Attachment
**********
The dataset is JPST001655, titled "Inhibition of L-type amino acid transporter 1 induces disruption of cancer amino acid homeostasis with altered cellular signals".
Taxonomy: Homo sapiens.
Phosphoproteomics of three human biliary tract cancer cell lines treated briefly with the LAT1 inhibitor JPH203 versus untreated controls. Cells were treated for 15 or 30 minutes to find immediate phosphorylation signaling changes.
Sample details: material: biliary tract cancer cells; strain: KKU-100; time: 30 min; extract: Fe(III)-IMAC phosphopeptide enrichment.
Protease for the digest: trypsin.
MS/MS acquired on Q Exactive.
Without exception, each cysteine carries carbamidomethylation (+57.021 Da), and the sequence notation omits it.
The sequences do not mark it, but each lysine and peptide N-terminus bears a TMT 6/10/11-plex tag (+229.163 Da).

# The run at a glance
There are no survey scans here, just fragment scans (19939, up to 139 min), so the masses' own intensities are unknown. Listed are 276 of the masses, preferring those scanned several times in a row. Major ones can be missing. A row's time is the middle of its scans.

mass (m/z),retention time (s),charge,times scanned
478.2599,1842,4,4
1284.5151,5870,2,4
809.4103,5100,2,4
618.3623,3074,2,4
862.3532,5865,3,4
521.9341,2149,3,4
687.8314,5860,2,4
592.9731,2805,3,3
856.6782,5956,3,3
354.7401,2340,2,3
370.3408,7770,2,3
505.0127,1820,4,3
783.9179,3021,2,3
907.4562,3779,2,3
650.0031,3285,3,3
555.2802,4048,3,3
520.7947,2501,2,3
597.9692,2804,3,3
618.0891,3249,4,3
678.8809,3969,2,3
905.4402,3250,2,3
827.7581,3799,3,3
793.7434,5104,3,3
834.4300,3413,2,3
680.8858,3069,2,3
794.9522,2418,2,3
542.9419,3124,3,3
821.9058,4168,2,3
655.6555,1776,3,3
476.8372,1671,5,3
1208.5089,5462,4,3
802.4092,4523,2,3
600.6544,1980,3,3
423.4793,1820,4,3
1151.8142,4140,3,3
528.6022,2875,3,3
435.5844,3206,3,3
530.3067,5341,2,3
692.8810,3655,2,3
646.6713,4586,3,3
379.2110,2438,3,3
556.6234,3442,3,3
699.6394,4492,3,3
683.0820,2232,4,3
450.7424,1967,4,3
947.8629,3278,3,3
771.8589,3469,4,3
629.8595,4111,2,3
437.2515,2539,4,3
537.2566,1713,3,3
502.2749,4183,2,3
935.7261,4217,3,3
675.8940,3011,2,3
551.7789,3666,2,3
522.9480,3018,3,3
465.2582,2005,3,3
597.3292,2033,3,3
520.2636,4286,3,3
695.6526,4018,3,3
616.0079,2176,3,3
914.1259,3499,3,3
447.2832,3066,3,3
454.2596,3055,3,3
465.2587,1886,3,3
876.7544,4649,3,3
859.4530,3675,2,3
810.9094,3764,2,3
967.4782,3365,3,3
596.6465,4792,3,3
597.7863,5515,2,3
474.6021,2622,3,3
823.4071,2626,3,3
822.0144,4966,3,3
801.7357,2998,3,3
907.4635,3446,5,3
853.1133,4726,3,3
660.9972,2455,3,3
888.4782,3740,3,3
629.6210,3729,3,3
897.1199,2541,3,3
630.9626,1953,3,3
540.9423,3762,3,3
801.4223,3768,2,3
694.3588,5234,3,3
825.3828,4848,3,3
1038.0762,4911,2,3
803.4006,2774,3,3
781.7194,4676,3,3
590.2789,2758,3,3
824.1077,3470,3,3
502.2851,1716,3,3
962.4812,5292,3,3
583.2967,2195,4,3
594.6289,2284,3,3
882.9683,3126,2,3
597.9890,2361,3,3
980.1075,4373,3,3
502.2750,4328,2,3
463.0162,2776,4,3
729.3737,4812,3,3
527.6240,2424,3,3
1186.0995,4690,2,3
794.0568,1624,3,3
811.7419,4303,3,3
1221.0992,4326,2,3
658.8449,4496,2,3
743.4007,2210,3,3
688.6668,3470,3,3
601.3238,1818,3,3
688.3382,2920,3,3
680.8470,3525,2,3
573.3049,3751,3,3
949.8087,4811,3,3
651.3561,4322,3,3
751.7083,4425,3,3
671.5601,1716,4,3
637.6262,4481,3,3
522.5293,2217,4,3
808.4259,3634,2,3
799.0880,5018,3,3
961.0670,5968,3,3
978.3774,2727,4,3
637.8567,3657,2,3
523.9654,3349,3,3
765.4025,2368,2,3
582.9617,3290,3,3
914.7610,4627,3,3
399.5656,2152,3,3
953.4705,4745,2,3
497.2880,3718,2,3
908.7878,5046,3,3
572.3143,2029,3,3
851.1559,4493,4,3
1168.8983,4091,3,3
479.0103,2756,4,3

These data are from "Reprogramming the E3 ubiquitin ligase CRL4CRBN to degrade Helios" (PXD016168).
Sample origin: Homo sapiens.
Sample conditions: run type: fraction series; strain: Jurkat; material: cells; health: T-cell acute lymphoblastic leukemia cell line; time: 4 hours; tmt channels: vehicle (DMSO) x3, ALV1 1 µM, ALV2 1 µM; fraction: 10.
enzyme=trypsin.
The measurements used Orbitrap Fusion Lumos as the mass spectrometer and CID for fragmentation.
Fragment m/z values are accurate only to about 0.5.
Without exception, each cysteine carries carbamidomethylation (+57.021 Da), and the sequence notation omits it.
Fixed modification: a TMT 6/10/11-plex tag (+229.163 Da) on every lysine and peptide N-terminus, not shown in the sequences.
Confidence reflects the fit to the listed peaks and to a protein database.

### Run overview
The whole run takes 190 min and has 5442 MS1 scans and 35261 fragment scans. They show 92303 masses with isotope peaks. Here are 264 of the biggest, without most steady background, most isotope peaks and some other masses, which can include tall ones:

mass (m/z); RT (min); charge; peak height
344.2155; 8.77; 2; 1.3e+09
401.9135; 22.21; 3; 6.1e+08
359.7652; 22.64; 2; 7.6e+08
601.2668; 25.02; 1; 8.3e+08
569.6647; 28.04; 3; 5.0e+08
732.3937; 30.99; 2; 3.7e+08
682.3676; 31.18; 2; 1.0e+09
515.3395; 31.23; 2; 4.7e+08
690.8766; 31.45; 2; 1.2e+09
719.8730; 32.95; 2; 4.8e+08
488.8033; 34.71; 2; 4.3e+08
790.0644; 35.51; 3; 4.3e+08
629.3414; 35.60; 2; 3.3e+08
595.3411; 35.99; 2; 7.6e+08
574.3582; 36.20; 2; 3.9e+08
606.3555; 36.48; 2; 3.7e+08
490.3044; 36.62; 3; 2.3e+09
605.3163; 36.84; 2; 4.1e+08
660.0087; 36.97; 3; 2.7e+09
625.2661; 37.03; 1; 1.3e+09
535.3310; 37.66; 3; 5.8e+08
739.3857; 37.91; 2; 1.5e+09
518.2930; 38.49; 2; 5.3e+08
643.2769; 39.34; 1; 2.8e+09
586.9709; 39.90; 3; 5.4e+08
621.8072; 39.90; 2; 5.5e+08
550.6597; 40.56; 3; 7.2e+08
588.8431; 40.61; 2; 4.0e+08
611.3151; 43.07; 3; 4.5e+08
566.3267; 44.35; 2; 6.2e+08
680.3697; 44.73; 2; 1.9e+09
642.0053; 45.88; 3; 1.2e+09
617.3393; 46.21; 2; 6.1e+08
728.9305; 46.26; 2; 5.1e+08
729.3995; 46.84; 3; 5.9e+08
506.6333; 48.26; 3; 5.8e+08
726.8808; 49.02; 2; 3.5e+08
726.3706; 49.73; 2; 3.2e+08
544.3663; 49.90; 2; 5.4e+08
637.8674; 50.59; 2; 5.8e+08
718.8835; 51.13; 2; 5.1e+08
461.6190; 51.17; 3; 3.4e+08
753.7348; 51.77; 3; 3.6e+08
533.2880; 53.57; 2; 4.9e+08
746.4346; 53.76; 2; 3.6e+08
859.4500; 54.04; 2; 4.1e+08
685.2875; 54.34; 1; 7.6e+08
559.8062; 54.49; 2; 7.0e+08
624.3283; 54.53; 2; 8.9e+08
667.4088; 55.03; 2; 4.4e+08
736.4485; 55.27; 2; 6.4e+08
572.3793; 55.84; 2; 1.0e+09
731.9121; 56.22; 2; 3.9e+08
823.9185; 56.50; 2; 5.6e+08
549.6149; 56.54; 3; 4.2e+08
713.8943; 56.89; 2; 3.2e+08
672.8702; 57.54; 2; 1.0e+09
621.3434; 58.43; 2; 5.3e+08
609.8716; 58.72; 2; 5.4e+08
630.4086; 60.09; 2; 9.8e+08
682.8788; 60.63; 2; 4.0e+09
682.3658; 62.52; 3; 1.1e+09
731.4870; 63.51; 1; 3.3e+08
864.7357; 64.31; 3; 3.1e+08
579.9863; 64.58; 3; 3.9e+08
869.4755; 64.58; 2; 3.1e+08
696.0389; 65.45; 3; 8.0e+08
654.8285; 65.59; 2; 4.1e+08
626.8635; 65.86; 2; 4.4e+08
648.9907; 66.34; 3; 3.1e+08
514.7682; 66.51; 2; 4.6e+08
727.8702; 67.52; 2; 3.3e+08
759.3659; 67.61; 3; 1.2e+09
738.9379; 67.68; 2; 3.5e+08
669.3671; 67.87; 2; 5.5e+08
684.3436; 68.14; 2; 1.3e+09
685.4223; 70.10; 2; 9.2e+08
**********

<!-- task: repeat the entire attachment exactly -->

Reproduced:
The dataset is JPST001655, titled "Inhibition of L-type amino acid transporter 1 induces disruption of cancer amino acid homeostasis with altered cellular signals".
Taxonomy: Homo sapiens.
Phosphoproteomics of three human biliary tract cancer cell lines treated briefly with the LAT1 inhibitor JPH203 versus untreated controls. Cells were treated for 15 or 30 minutes to find immediate phosphorylation signaling changes.
Sample details: material: biliary tract cancer cells; strain: KKU-100; time: 30 min; extract: Fe(III)-IMAC phosphopeptide enrichment.
Protease for the digest: trypsin.
MS/MS acquired on Q Exactive.
Without exception, each cysteine carries carbamidomethylation (+57.021 Da), and the sequence notation omits it.
The sequences do not mark it, but each lysine and peptide N-terminus bears a TMT 6/10/11-plex tag (+229.163 Da).

# The run at a glance
There are no survey scans here, just fragment scans (19939, up to 139 min), so the masses' own intensities are unknown. Listed are 276 of the masses, preferring those scanned several times in a row. Major ones can be missing. A row's time is the middle of its scans.

mass (m/z),retention time (s),charge,times scanned
478.2599,1842,4,4
1284.5151,5870,2,4
809.4103,5100,2,4
618.3623,3074,2,4
862.3532,5865,3,4
521.9341,2149,3,4
687.8314,5860,2,4
592.9731,2805,3,3
856.6782,5956,3,3
354.7401,2340,2,3
370.3408,7770,2,3
505.0127,1820,4,3
783.9179,3021,2,3
907.4562,3779,2,3
650.0031,3285,3,3
555.2802,4048,3,3
520.7947,2501,2,3
597.9692,2804,3,3
618.0891,3249,4,3
678.8809,3969,2,3
905.4402,3250,2,3
827.7581,3799,3,3
793.7434,5104,3,3
834.4300,3413,2,3
680.8858,3069,2,3
794.9522,2418,2,3
542.9419,3124,3,3
821.9058,4168,2,3
655.6555,1776,3,3
476.8372,1671,5,3
1208.5089,5462,4,3
802.4092,4523,2,3
600.6544,1980,3,3
423.4793,1820,4,3
1151.8142,4140,3,3
528.6022,2875,3,3
435.5844,3206,3,3
530.3067,5341,2,3
692.8810,3655,2,3
646.6713,4586,3,3
379.2110,2438,3,3
556.6234,3442,3,3
699.6394,4492,3,3
683.0820,2232,4,3
450.7424,1967,4,3
947.8629,3278,3,3
771.8589,3469,4,3
629.8595,4111,2,3
437.2515,2539,4,3
537.2566,1713,3,3
502.2749,4183,2,3
935.7261,4217,3,3
675.8940,3011,2,3
551.7789,3666,2,3
522.9480,3018,3,3
465.2582,2005,3,3
597.3292,2033,3,3
520.2636,4286,3,3
695.6526,4018,3,3
616.0079,2176,3,3
914.1259,3499,3,3
447.2832,3066,3,3
454.2596,3055,3,3
465.2587,1886,3,3
876.7544,4649,3,3
859.4530,3675,2,3
810.9094,3764,2,3
967.4782,3365,3,3
596.6465,4792,3,3
597.7863,5515,2,3
474.6021,2622,3,3
823.4071,2626,3,3
822.0144,4966,3,3
801.7357,2998,3,3
907.4635,3446,5,3
853.1133,4726,3,3
660.9972,2455,3,3
888.4782,3740,3,3
629.6210,3729,3,3
897.1199,2541,3,3
630.9626,1953,3,3
540.9423,3762,3,3
801.4223,3768,2,3
694.3588,5234,3,3
825.3828,4848,3,3
1038.0762,4911,2,3
803.4006,2774,3,3
781.7194,4676,3,3
590.2789,2758,3,3
824.1077,3470,3,3
502.2851,1716,3,3
962.4812,5292,3,3
583.2967,2195,4,3
594.6289,2284,3,3
882.9683,3126,2,3
597.9890,2361,3,3
980.1075,4373,3,3
502.2750,4328,2,3
463.0162,2776,4,3
729.3737,4812,3,3
527.6240,2424,3,3
1186.0995,4690,2,3
794.0568,1624,3,3
811.7419,4303,3,3
1221.0992,4326,2,3
658.8449,4496,2,3
743.4007,2210,3,3
688.6668,3470,3,3
601.3238,1818,3,3
688.3382,2920,3,3
680.8470,3525,2,3
573.3049,3751,3,3
949.8087,4811,3,3
651.3561,4322,3,3
751.7083,4425,3,3
671.5601,1716,4,3
637.6262,4481,3,3
522.5293,2217,4,3
808.4259,3634,2,3
799.0880,5018,3,3
961.0670,5968,3,3
978.3774,2727,4,3
637.8567,3657,2,3
523.9654,3349,3,3
765.4025,2368,2,3
582.9617,3290,3,3
914.7610,4627,3,3
399.5656,2152,3,3
953.4705,4745,2,3
497.2880,3718,2,3
908.7878,5046,3,3
572.3143,2029,3,3
851.1559,4493,4,3
1168.8983,4091,3,3
479.0103,2756,4,3

These data are from "Reprogramming the E3 ubiquitin ligase CRL4CRBN to degrade Helios" (PXD016168).
Sample origin: Homo sapiens.
Sample conditions: run type: fraction series; strain: Jurkat; material: cells; health: T-cell acute lymphoblastic leukemia cell line; time: 4 hours; tmt channels: vehicle (DMSO) x3, ALV1 1 µM, ALV2 1 µM; fraction: 10.
enzyme=trypsin.
The measurements used Orbitrap Fusion Lumos as the mass spectrometer and CID for fragmentation.
Fragment m/z values are accurate only to about 0.5.
Without exception, each cysteine carries carbamidomethylation (+57.021 Da), and the sequence notation omits it.
Fixed modification: a TMT 6/10/11-plex tag (+229.163 Da) on every lysine and peptide N-terminus, not shown in the sequences.
Confidence reflects the fit to the listed peaks and to a protein database.

### Run overview
The whole run takes 190 min and has 5442 MS1 scans and 35261 fragment scans. They show 92303 masses with isotope peaks. Here are 264 of the biggest, without most steady background, most isotope peaks and some other masses, which can include tall ones:

mass (m/z); RT (min); charge; peak height
344.2155; 8.77; 2; 1.3e+09
401.9135; 22.21; 3; 6.1e+08
359.7652; 22.64; 2; 7.6e+08
601.2668; 25.02; 1; 8.3e+08
569.6647; 28.04; 3; 5.0e+08
732.3937; 30.99; 2; 3.7e+08
682.3676; 31.18; 2; 1.0e+09
515.3395; 31.23; 2; 4.7e+08
690.8766; 31.45; 2; 1.2e+09
719.8730; 32.95; 2; 4.8e+08
488.8033; 34.71; 2; 4.3e+08
790.0644; 35.51; 3; 4.3e+08
629.3414; 35.60; 2; 3.3e+08
595.3411; 35.99; 2; 7.6e+08
574.3582; 36.20; 2; 3.9e+08
606.3555; 36.48; 2; 3.7e+08
490.3044; 36.62; 3; 2.3e+09
605.3163; 36.84; 2; 4.1e+08
660.0087; 36.97; 3; 2.7e+09
625.2661; 37.03; 1; 1.3e+09
535.3310; 37.66; 3; 5.8e+08
739.3857; 37.91; 2; 1.5e+09
518.2930; 38.49; 2; 5.3e+08
643.2769; 39.34; 1; 2.8e+09
586.9709; 39.90; 3; 5.4e+08
621.8072; 39.90; 2; 5.5e+08
550.6597; 40.56; 3; 7.2e+08
588.8431; 40.61; 2; 4.0e+08
611.3151; 43.07; 3; 4.5e+08
566.3267; 44.35; 2; 6.2e+08
680.3697; 44.73; 2; 1.9e+09
642.0053; 45.88; 3; 1.2e+09
617.3393; 46.21; 2; 6.1e+08
728.9305; 46.26; 2; 5.1e+08
729.3995; 46.84; 3; 5.9e+08
506.6333; 48.26; 3; 5.8e+08
726.8808; 49.02; 2; 3.5e+08
726.3706; 49.73; 2; 3.2e+08
544.3663; 49.90; 2; 5.4e+08
637.8674; 50.59; 2; 5.8e+08
718.8835; 51.13; 2; 5.1e+08
461.6190; 51.17; 3; 3.4e+08
753.7348; 51.77; 3; 3.6e+08
533.2880; 53.57; 2; 4.9e+08
746.4346; 53.76; 2; 3.6e+08
859.4500; 54.04; 2; 4.1e+08
685.2875; 54.34; 1; 7.6e+08
559.8062; 54.49; 2; 7.0e+08
624.3283; 54.53; 2; 8.9e+08
667.4088; 55.03; 2; 4.4e+08
736.4485; 55.27; 2; 6.4e+08
572.3793; 55.84; 2; 1.0e+09
731.9121; 56.22; 2; 3.9e+08
823.9185; 56.50; 2; 5.6e+08
549.6149; 56.54; 3; 4.2e+08
713.8943; 56.89; 2; 3.2e+08
672.8702; 57.54; 2; 1.0e+09
621.3434; 58.43; 2; 5.3e+08
609.8716; 58.72; 2; 5.4e+08
630.4086; 60.09; 2; 9.8e+08
682.8788; 60.63; 2; 4.0e+09
682.3658; 62.52; 3; 1.1e+09
731.4870; 63.51; 1; 3.3e+08
864.7357; 64.31; 3; 3.1e+08
579.9863; 64.58; 3; 3.9e+08
869.4755; 64.58; 2; 3.1e+08
696.0389; 65.45; 3; 8.0e+08
654.8285; 65.59; 2; 4.1e+08
626.8635; 65.86; 2; 4.4e+08
648.9907; 66.34; 3; 3.1e+08
514.7682; 66.51; 2; 4.6e+08
727.8702; 67.52; 2; 3.3e+08
759.3659; 67.61; 3; 1.2e+09
738.9379; 67.68; 2; 3.5e+08
669.3671; 67.87; 2; 5.5e+08
684.3436; 68.14; 2; 1.3e+09
685.4223; 70.10; 2; 9.2e+08